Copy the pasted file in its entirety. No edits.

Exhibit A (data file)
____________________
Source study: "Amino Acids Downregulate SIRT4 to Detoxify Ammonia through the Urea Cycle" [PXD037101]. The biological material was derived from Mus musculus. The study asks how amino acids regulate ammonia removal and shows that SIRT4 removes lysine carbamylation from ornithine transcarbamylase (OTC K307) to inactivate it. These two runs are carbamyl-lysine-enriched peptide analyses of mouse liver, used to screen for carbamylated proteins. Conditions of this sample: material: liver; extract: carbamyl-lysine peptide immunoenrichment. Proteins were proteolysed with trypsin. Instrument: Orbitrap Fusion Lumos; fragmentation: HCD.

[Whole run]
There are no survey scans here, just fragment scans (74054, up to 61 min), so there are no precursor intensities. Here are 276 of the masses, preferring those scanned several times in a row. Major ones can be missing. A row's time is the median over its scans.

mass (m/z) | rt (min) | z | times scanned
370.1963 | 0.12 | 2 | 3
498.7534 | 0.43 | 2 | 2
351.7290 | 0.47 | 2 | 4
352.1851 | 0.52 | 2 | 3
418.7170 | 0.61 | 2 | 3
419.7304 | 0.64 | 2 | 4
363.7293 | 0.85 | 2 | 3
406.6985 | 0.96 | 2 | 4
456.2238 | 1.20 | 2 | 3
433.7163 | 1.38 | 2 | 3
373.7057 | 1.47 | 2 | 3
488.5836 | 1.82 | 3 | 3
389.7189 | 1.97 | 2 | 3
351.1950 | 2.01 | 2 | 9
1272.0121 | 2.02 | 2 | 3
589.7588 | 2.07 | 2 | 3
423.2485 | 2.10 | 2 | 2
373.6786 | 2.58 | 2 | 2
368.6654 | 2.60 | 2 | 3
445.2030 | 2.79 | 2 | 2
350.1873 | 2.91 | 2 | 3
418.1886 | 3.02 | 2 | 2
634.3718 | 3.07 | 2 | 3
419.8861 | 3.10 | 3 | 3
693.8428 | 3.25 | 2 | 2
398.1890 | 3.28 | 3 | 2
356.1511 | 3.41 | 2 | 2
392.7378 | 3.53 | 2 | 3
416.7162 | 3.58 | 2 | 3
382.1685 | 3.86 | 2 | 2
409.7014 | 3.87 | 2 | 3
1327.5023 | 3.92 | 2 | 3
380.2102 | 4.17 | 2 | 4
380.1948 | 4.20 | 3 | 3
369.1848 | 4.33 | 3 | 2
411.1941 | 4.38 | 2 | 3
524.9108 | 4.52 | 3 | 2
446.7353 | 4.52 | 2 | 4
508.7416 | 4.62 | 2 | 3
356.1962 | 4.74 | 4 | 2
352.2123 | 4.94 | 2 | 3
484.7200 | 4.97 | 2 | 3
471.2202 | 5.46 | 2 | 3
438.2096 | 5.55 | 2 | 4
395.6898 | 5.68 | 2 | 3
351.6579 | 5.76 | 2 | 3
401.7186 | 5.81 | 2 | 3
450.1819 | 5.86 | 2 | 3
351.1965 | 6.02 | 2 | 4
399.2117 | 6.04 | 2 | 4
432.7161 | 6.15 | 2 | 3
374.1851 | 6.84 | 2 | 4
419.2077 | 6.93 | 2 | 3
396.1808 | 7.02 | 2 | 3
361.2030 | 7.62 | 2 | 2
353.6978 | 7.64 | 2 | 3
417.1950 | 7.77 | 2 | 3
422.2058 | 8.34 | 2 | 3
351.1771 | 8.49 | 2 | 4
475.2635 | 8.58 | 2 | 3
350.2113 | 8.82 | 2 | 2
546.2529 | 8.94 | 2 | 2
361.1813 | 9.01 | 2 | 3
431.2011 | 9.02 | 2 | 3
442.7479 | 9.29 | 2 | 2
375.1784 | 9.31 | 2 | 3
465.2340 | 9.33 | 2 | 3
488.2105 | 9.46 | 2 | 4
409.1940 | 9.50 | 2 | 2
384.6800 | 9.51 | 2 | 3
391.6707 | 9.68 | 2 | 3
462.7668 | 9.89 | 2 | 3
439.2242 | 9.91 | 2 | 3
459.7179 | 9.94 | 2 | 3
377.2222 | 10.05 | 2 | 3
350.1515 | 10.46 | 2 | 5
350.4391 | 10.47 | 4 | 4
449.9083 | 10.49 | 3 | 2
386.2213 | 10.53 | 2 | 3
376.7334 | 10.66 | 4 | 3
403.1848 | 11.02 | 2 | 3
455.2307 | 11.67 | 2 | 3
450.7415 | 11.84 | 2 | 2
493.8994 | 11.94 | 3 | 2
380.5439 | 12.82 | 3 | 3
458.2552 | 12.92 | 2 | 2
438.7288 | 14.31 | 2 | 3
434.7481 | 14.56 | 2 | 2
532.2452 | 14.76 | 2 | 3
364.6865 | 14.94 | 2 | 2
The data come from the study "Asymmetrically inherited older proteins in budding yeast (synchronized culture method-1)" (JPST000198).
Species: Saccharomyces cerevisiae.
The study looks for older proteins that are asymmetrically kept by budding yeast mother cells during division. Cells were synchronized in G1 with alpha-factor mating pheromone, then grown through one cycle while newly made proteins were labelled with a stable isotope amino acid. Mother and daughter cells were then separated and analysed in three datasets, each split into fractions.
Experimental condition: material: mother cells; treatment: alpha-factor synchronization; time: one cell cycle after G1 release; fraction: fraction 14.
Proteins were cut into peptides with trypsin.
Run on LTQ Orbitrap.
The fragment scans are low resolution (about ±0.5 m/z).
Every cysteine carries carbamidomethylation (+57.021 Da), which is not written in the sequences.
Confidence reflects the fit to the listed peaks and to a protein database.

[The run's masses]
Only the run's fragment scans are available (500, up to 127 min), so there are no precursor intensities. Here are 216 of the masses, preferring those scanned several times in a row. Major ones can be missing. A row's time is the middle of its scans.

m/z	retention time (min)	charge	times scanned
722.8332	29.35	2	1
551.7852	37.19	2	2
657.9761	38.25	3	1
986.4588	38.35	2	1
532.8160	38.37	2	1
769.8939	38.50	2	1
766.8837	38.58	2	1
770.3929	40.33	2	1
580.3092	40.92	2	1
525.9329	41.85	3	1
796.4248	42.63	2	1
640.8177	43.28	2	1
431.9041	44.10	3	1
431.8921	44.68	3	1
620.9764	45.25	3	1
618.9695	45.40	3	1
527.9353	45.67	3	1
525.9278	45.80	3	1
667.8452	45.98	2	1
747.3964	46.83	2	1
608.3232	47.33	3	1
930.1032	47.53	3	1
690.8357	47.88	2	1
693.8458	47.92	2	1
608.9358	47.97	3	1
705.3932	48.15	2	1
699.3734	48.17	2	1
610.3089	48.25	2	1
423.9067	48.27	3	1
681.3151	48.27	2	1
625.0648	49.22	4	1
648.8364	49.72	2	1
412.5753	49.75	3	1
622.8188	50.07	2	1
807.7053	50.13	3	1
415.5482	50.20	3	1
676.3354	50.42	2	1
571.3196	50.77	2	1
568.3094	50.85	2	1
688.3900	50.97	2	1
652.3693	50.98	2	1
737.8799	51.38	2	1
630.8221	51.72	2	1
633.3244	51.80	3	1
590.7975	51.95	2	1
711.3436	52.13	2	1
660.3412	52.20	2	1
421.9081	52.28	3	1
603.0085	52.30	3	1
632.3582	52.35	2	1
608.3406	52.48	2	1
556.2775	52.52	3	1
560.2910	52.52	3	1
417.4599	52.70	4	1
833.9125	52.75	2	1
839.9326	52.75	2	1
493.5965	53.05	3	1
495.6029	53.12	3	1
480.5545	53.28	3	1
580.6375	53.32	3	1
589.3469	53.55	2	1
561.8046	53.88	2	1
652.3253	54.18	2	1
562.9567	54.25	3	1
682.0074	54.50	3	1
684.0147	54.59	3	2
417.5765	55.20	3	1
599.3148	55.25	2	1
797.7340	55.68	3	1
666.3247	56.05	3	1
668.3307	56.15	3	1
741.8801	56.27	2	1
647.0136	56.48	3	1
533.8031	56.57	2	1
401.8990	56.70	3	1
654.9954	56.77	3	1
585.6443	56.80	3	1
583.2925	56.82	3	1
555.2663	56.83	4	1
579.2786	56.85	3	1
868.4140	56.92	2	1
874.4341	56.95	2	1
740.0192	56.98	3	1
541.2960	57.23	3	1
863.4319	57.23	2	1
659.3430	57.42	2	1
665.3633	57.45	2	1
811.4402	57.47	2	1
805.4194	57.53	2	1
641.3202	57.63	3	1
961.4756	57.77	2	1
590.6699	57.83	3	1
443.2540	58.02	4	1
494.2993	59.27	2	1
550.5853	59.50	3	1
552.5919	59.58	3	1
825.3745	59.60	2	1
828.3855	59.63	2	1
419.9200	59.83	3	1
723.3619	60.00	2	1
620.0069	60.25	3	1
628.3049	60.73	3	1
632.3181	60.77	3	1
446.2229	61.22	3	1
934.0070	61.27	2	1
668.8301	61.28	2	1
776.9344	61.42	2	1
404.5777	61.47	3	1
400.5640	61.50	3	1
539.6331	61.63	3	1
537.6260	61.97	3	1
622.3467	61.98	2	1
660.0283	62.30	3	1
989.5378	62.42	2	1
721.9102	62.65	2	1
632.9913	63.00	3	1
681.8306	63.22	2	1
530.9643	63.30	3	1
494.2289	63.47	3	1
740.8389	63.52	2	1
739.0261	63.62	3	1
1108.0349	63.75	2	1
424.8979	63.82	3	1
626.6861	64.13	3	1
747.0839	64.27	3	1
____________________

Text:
Source study: "Amino Acids Downregulate SIRT4 to Detoxify Ammonia through the Urea Cycle" [PXD037101]. The biological material was derived from Mus musculus. The study asks how amino acids regulate ammonia removal and shows that SIRT4 removes lysine carbamylation from ornithine transcarbamylase (OTC K307) to inactivate it. These two runs are carbamyl-lysine-enriched peptide analyses of mouse liver, used to screen for carbamylated proteins. Conditions of this sample: material: liver; extract: carbamyl-lysine peptide immunoenrichment. Proteins were proteolysed with trypsin. Instrument: Orbitrap Fusion Lumos; fragmentation: HCD.

[Whole run]
There are no survey scans here, just fragment scans (74054, up to 61 min), so there are no precursor intensities. Here are 276 of the masses, preferring those scanned several times in a row. Major ones can be missing. A row's time is the median over its scans.

mass (m/z) | rt (min) | z | times scanned
370.1963 | 0.12 | 2 | 3
498.7534 | 0.43 | 2 | 2
351.7290 | 0.47 | 2 | 4
352.1851 | 0.52 | 2 | 3
418.7170 | 0.61 | 2 | 3
419.7304 | 0.64 | 2 | 4
363.7293 | 0.85 | 2 | 3
406.6985 | 0.96 | 2 | 4
456.2238 | 1.20 | 2 | 3
433.7163 | 1.38 | 2 | 3
373.7057 | 1.47 | 2 | 3
488.5836 | 1.82 | 3 | 3
389.7189 | 1.97 | 2 | 3
351.1950 | 2.01 | 2 | 9
1272.0121 | 2.02 | 2 | 3
589.7588 | 2.07 | 2 | 3
423.2485 | 2.10 | 2 | 2
373.6786 | 2.58 | 2 | 2
368.6654 | 2.60 | 2 | 3
445.2030 | 2.79 | 2 | 2
350.1873 | 2.91 | 2 | 3
418.1886 | 3.02 | 2 | 2
634.3718 | 3.07 | 2 | 3
419.8861 | 3.10 | 3 | 3
693.8428 | 3.25 | 2 | 2
398.1890 | 3.28 | 3 | 2
356.1511 | 3.41 | 2 | 2
392.7378 | 3.53 | 2 | 3
416.7162 | 3.58 | 2 | 3
382.1685 | 3.86 | 2 | 2
409.7014 | 3.87 | 2 | 3
1327.5023 | 3.92 | 2 | 3
380.2102 | 4.17 | 2 | 4
380.1948 | 4.20 | 3 | 3
369.1848 | 4.33 | 3 | 2
411.1941 | 4.38 | 2 | 3
524.9108 | 4.52 | 3 | 2
446.7353 | 4.52 | 2 | 4
508.7416 | 4.62 | 2 | 3
356.1962 | 4.74 | 4 | 2
352.2123 | 4.94 | 2 | 3
484.7200 | 4.97 | 2 | 3
471.2202 | 5.46 | 2 | 3
438.2096 | 5.55 | 2 | 4
395.6898 | 5.68 | 2 | 3
351.6579 | 5.76 | 2 | 3
401.7186 | 5.81 | 2 | 3
450.1819 | 5.86 | 2 | 3
351.1965 | 6.02 | 2 | 4
399.2117 | 6.04 | 2 | 4
432.7161 | 6.15 | 2 | 3
374.1851 | 6.84 | 2 | 4
419.2077 | 6.93 | 2 | 3
396.1808 | 7.02 | 2 | 3
361.2030 | 7.62 | 2 | 2
353.6978 | 7.64 | 2 | 3
417.1950 | 7.77 | 2 | 3
422.2058 | 8.34 | 2 | 3
351.1771 | 8.49 | 2 | 4
475.2635 | 8.58 | 2 | 3
350.2113 | 8.82 | 2 | 2
546.2529 | 8.94 | 2 | 2
361.1813 | 9.01 | 2 | 3
431.2011 | 9.02 | 2 | 3
442.7479 | 9.29 | 2 | 2
375.1784 | 9.31 | 2 | 3
465.2340 | 9.33 | 2 | 3
488.2105 | 9.46 | 2 | 4
409.1940 | 9.50 | 2 | 2
384.6800 | 9.51 | 2 | 3
391.6707 | 9.68 | 2 | 3
462.7668 | 9.89 | 2 | 3
439.2242 | 9.91 | 2 | 3
459.7179 | 9.94 | 2 | 3
377.2222 | 10.05 | 2 | 3
350.1515 | 10.46 | 2 | 5
350.4391 | 10.47 | 4 | 4
449.9083 | 10.49 | 3 | 2
386.2213 | 10.53 | 2 | 3
376.7334 | 10.66 | 4 | 3
403.1848 | 11.02 | 2 | 3
455.2307 | 11.67 | 2 | 3
450.7415 | 11.84 | 2 | 2
493.8994 | 11.94 | 3 | 2
380.5439 | 12.82 | 3 | 3
458.2552 | 12.92 | 2 | 2
438.7288 | 14.31 | 2 | 3
434.7481 | 14.56 | 2 | 2
532.2452 | 14.76 | 2 | 3
364.6865 | 14.94 | 2 | 2
The data come from the study "Asymmetrically inherited older proteins in budding yeast (synchronized culture method-1)" (JPST000198).
Species: Saccharomyces cerevisiae.
The study looks for older proteins that are asymmetrically kept by budding yeast mother cells during division. Cells were synchronized in G1 with alpha-factor mating pheromone, then grown through one cycle while newly made proteins were labelled with a stable isotope amino acid. Mother and daughter cells were then separated and analysed in three datasets, each split into fractions.
Experimental condition: material: mother cells; treatment: alpha-factor synchronization; time: one cell cycle after G1 release; fraction: fraction 14.
Proteins were cut into peptides with trypsin.
Run on LTQ Orbitrap.
The fragment scans are low resolution (about ±0.5 m/z).
Every cysteine carries carbamidomethylation (+57.021 Da), which is not written in the sequences.
Confidence reflects the fit to the listed peaks and to a protein database.

[The run's masses]
Only the run's fragment scans are available (500, up to 127 min), so there are no precursor intensities. Here are 216 of the masses, preferring those scanned several times in a row. Major ones can be missing. A row's time is the middle of its scans.

m/z	retention time (min)	charge	times scanned
722.8332	29.35	2	1
551.7852	37.19	2	2
657.9761	38.25	3	1
986.4588	38.35	2	1
532.8160	38.37	2	1
769.8939	38.50	2	1
766.8837	38.58	2	1
770.3929	40.33	2	1
580.3092	40.92	2	1
525.9329	41.85	3	1
796.4248	42.63	2	1
640.8177	43.28	2	1
431.9041	44.10	3	1
431.8921	44.68	3	1
620.9764	45.25	3	1
618.9695	45.40	3	1
527.9353	45.67	3	1
525.9278	45.80	3	1
667.8452	45.98	2	1
747.3964	46.83	2	1
608.3232	47.33	3	1
930.1032	47.53	3	1
690.8357	47.88	2	1
693.8458	47.92	2	1
608.9358	47.97	3	1
705.3932	48.15	2	1
699.3734	48.17	2	1
610.3089	48.25	2	1
423.9067	48.27	3	1
681.3151	48.27	2	1
625.0648	49.22	4	1
648.8364	49.72	2	1
412.5753	49.75	3	1
622.8188	50.07	2	1
807.7053	50.13	3	1
415.5482	50.20	3	1
676.3354	50.42	2	1
571.3196	50.77	2	1
568.3094	50.85	2	1
688.3900	50.97	2	1
652.3693	50.98	2	1
737.8799	51.38	2	1
630.8221	51.72	2	1
633.3244	51.80	3	1
590.7975	51.95	2	1
711.3436	52.13	2	1
660.3412	52.20	2	1
421.9081	52.28	3	1
603.0085	52.30	3	1
632.3582	52.35	2	1
608.3406	52.48	2	1
556.2775	52.52	3	1
560.2910	52.52	3	1
417.4599	52.70	4	1
833.9125	52.75	2	1
839.9326	52.75	2	1
493.5965	53.05	3	1
495.6029	53.12	3	1
480.5545	53.28	3	1
580.6375	53.32	3	1
589.3469	53.55	2	1
561.8046	53.88	2	1
652.3253	54.18	2	1
562.9567	54.25	3	1
682.0074	54.50	3	1
684.0147	54.59	3	2
417.5765	55.20	3	1
599.3148	55.25	2	1
797.7340	55.68	3	1
666.3247	56.05	3	1
668.3307	56.15	3	1
741.8801	56.27	2	1
647.0136	56.48	3	1
533.8031	56.57	2	1
401.8990	56.70	3	1
654.9954	56.77	3	1
585.6443	56.80	3	1
583.2925	56.82	3	1
555.2663	56.83	4	1
579.2786	56.85	3	1
868.4140	56.92	2	1
874.4341	56.95	2	1
740.0192	56.98	3	1
541.2960	57.23	3	1
863.4319	57.23	2	1
659.3430	57.42	2	1
665.3633	57.45	2	1
811.4402	57.47	2	1
805.4194	57.53	2	1
641.3202	57.63	3	1
961.4756	57.77	2	1
590.6699	57.83	3	1
443.2540	58.02	4	1
494.2993	59.27	2	1
550.5853	59.50	3	1
552.5919	59.58	3	1
825.3745	59.60	2	1
828.3855	59.63	2	1
419.9200	59.83	3	1
723.3619	60.00	2	1
620.0069	60.25	3	1
628.3049	60.73	3	1
632.3181	60.77	3	1
446.2229	61.22	3	1
934.0070	61.27	2	1
668.8301	61.28	2	1
776.9344	61.42	2	1
404.5777	61.47	3	1
400.5640	61.50	3	1
539.6331	61.63	3	1
537.6260	61.97	3	1
622.3467	61.98	2	1
660.0283	62.30	3	1
989.5378	62.42	2	1
721.9102	62.65	2	1
632.9913	63.00	3	1
681.8306	63.22	2	1
530.9643	63.30	3	1
494.2289	63.47	3	1
740.8389	63.52	2	1
739.0261	63.62	3	1
1108.0349	63.75	2	1
424.8979	63.82	3	1
626.6861	64.13	3	1
747.0839	64.27	3	1